Located in hallway nestled between the Art of Europe and Art of Ancient Worlds wings at the Museum of Fine Arts, Boston is the Italian Renaissance Gallery (Gallery 206). Here, Donatello’s Madonna of the Clouds and Luca della Robbia’s Virgin and child with lilies face one another, competing for museum-goers’ attention from alternate sides of the narrow gallery. Both pieces indulge ingenious techniques, original at the time of conception, to create a completely new visual experience of a very traditional biblical scene, the Madonna with her child, Jesus Christ. This paper will employ close visual analysis of two 15th-century Renaissance reliefs from Florence depicting the Virgin Mary and Jesus Chris in order to show how these artists used innovative
Moreover, it is hard to tell whose hands are holding Jesus from the back. We can’t tell whose hand is holding the left arm of Jesus, for example. The characters in the back also look as if they are standing on a ground higher than the one on which virgin Mary is standing on. We can’t tell how they are standing that high behind them. It is also worth mentioning that this painting is very hard to decipher.
Perspective is considered one of the most important aspects of Renaissance art. Artists such as Masaccio, Leonardo Da Vinci and Raphael made the use of this device in many of their work. Thanks to Filippo Brunelleschi, who ‘invented’ and developed this technique called one point linear perspective. The intention of perspective in Renaissance art is to depict reality, reality being the ‘truth’. By simulating the three dimensional space on a flat surface, we in fact incorporate this element of realism into it.
During our tour at the Legion of Honor, we observed art starting from the early and High Renaissance. Next, we went to the Dutch Baroque period, British art, and ended at the impressionists. A most notable work of art from the tour was “The Annunciation” by Master of the Retable of the Reyes Católicos. This oil on wood panel painting was created in the late 1500s, during the High Renaissance period of the art historical cannon. It portrays the biblical event found in the Gospel of Luke in which the archangel Gabriel announces to Mary that she is pregnant with Jesus, the son of God.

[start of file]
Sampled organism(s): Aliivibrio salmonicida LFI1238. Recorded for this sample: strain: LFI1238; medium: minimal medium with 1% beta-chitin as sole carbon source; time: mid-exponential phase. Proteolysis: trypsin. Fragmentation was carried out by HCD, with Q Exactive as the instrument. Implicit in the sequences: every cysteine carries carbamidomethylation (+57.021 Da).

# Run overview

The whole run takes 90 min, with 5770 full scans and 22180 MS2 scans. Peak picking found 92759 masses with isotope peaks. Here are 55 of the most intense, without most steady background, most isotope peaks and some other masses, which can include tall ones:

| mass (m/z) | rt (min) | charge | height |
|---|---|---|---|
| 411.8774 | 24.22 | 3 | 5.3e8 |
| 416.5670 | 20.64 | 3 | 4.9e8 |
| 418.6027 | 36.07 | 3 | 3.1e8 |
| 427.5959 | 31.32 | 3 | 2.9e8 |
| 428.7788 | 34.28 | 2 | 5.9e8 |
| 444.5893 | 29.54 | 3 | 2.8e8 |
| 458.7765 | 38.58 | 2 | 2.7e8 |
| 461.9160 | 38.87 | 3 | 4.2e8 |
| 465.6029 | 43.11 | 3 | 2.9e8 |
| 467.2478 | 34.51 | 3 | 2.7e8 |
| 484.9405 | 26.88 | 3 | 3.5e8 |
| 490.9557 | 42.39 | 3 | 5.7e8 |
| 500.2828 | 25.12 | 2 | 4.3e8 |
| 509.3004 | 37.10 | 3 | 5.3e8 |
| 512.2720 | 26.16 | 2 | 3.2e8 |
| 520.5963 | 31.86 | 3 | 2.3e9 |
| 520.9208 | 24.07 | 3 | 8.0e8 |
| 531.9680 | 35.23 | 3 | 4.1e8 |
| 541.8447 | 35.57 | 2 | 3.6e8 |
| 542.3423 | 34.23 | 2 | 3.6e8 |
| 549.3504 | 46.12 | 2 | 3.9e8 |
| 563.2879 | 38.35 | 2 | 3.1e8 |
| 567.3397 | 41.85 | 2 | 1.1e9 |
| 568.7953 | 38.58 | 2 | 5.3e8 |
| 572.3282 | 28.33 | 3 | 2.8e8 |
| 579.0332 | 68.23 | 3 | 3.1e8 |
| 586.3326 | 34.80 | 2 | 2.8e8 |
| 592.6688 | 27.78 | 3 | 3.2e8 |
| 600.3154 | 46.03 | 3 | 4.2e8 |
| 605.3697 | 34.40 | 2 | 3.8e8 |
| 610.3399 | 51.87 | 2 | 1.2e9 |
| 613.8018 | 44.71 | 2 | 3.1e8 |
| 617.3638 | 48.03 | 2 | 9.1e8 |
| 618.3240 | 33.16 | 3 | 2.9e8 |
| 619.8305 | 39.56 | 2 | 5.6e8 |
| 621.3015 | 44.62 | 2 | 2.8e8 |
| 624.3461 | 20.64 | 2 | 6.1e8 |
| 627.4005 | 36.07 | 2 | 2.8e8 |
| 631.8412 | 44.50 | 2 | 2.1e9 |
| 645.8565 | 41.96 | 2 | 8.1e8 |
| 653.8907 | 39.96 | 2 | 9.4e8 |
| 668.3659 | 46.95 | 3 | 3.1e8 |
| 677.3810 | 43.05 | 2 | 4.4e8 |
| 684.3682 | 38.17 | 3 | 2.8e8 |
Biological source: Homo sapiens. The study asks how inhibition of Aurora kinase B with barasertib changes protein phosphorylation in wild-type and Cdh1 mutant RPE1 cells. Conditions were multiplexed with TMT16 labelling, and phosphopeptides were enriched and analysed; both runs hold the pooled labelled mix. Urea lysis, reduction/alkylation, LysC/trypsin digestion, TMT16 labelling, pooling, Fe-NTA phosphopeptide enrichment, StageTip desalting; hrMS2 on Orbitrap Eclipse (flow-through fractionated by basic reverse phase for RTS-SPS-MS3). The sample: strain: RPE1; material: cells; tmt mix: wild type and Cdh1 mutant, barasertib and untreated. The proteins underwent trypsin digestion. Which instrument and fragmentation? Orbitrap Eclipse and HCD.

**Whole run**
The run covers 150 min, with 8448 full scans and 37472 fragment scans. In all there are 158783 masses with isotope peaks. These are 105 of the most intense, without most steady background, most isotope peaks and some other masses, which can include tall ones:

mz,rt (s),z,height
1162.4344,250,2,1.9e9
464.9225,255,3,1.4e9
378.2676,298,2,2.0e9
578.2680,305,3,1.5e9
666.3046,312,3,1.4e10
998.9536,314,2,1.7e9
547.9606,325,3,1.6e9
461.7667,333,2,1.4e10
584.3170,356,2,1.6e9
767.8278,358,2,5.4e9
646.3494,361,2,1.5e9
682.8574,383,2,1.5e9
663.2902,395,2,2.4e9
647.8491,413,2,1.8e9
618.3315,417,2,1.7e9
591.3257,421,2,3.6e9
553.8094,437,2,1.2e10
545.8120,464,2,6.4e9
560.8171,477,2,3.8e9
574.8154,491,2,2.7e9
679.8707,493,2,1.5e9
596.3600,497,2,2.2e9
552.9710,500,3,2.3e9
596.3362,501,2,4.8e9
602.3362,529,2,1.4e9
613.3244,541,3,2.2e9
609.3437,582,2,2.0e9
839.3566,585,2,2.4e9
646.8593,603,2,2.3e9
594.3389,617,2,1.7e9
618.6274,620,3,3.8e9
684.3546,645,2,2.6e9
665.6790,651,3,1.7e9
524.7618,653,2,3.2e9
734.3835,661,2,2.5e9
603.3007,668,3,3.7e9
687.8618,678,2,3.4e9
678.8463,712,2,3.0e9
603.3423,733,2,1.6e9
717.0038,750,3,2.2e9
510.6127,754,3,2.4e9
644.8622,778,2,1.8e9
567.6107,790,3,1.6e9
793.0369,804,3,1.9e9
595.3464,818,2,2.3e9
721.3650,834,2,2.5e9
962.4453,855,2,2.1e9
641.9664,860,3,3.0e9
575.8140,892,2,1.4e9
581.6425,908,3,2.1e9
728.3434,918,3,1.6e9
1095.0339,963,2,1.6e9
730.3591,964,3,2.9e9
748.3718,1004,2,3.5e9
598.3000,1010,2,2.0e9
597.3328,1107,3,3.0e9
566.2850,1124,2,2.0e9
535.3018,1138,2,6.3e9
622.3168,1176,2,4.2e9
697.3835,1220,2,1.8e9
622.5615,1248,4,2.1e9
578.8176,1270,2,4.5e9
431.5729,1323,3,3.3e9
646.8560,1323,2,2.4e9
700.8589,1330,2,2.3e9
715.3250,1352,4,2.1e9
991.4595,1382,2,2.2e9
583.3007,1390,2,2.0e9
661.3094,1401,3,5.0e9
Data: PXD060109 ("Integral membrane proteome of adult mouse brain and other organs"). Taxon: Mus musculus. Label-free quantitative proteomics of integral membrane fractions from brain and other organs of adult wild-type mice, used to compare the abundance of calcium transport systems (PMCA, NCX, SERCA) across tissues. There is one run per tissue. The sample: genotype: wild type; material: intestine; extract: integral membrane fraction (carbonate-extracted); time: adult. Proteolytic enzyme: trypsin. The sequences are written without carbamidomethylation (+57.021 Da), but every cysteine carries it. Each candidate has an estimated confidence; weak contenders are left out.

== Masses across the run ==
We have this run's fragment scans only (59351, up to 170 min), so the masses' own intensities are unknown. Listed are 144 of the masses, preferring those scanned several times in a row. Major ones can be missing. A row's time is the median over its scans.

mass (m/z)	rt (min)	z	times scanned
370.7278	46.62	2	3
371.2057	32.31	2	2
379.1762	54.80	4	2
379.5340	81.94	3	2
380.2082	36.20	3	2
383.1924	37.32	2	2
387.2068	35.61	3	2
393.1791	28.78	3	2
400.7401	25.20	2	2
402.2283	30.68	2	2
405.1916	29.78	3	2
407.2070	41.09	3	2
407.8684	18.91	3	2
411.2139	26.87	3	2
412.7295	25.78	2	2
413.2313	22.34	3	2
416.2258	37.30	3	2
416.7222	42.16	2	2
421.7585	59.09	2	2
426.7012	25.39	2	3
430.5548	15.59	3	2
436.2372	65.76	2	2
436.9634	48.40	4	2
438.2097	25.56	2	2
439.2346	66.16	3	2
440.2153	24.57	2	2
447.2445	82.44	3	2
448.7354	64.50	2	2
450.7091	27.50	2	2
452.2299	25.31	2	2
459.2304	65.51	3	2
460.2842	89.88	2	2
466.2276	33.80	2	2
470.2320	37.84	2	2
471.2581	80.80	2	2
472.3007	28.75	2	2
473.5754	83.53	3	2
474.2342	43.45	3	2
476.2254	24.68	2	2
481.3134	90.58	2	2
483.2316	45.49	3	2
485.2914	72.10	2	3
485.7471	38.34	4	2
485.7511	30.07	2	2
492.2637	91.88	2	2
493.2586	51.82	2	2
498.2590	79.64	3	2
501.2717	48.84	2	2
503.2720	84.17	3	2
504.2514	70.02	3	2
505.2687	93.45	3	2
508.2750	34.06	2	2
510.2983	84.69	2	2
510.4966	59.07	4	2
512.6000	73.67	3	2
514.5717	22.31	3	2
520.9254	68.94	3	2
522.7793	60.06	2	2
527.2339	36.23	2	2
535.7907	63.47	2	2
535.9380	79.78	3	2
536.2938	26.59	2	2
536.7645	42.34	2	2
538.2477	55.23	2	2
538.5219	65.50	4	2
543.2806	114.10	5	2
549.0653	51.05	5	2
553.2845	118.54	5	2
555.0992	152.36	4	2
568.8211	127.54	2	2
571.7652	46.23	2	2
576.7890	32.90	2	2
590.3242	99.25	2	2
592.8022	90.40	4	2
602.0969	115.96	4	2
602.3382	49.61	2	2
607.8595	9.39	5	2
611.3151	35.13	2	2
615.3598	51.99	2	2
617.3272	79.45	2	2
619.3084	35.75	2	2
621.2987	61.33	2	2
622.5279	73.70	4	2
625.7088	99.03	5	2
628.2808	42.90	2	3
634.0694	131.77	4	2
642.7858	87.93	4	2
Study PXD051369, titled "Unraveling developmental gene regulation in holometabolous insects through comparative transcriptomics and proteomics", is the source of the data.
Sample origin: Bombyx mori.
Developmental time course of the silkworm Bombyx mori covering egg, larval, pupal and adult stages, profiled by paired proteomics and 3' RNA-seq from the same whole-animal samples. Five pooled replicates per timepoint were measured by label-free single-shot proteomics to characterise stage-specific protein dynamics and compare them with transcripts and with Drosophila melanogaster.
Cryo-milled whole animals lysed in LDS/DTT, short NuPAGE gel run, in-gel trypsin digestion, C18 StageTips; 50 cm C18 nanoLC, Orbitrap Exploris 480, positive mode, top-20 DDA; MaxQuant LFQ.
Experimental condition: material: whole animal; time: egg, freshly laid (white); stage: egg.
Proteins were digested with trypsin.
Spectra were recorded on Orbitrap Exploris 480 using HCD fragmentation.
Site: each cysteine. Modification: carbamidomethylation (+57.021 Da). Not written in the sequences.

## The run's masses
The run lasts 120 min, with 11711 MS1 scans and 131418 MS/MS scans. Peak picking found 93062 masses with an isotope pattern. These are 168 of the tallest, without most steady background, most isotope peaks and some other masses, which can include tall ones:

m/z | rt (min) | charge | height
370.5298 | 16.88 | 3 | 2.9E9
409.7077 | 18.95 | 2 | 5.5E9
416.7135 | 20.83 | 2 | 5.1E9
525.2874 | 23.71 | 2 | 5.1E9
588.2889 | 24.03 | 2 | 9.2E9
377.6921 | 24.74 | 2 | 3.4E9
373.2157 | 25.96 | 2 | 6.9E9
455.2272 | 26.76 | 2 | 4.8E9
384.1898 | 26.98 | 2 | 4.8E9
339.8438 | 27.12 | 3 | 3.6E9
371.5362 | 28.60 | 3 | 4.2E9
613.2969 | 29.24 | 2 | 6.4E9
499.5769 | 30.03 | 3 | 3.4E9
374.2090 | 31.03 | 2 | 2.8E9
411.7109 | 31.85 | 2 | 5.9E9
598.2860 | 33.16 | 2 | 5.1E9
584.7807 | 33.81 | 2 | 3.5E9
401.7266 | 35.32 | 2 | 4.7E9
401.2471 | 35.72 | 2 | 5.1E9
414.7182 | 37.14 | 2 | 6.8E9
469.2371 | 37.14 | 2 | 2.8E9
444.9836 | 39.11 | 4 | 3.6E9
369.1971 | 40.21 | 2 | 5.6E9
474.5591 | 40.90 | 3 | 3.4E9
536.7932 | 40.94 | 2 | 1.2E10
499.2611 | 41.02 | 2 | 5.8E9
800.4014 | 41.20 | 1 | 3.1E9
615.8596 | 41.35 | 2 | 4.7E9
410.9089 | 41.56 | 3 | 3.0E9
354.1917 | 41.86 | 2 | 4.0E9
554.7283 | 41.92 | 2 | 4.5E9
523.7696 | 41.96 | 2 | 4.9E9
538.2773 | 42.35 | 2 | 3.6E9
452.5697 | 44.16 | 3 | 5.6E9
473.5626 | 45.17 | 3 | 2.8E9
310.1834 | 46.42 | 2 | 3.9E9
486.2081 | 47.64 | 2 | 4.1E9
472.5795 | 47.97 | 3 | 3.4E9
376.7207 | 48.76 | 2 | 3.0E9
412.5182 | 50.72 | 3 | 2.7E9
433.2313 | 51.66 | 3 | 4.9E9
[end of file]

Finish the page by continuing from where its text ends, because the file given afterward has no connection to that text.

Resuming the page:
On the 12th of September, I went to the De Young Museum where they had a showcase of a wide range of art pieces, such as paintings, sculptures, and ancient artifacts ranging from many the different time periods and cultures from around the world. However, the one particular artwork that caught my eye would have to be the 12x18” painting called the Migration. It was a painting about the movement of nearly two million African Americans out of the rural South to the cities of the North, Midwest, and West by an artist named Jacob Lawrence in the year 1947, which is located on the first floor of the museum.
One angle is also bearing the symbols of the crucifixion like the lance Christ was stabbed with and the crown of thorns. The top part of the painting as a very calming and gentle tone to it. Both panels show Jesus but they look like two different people. On the left he 's lifeless, has no clothes on and seems weak. The middle ground between heave and hell is small.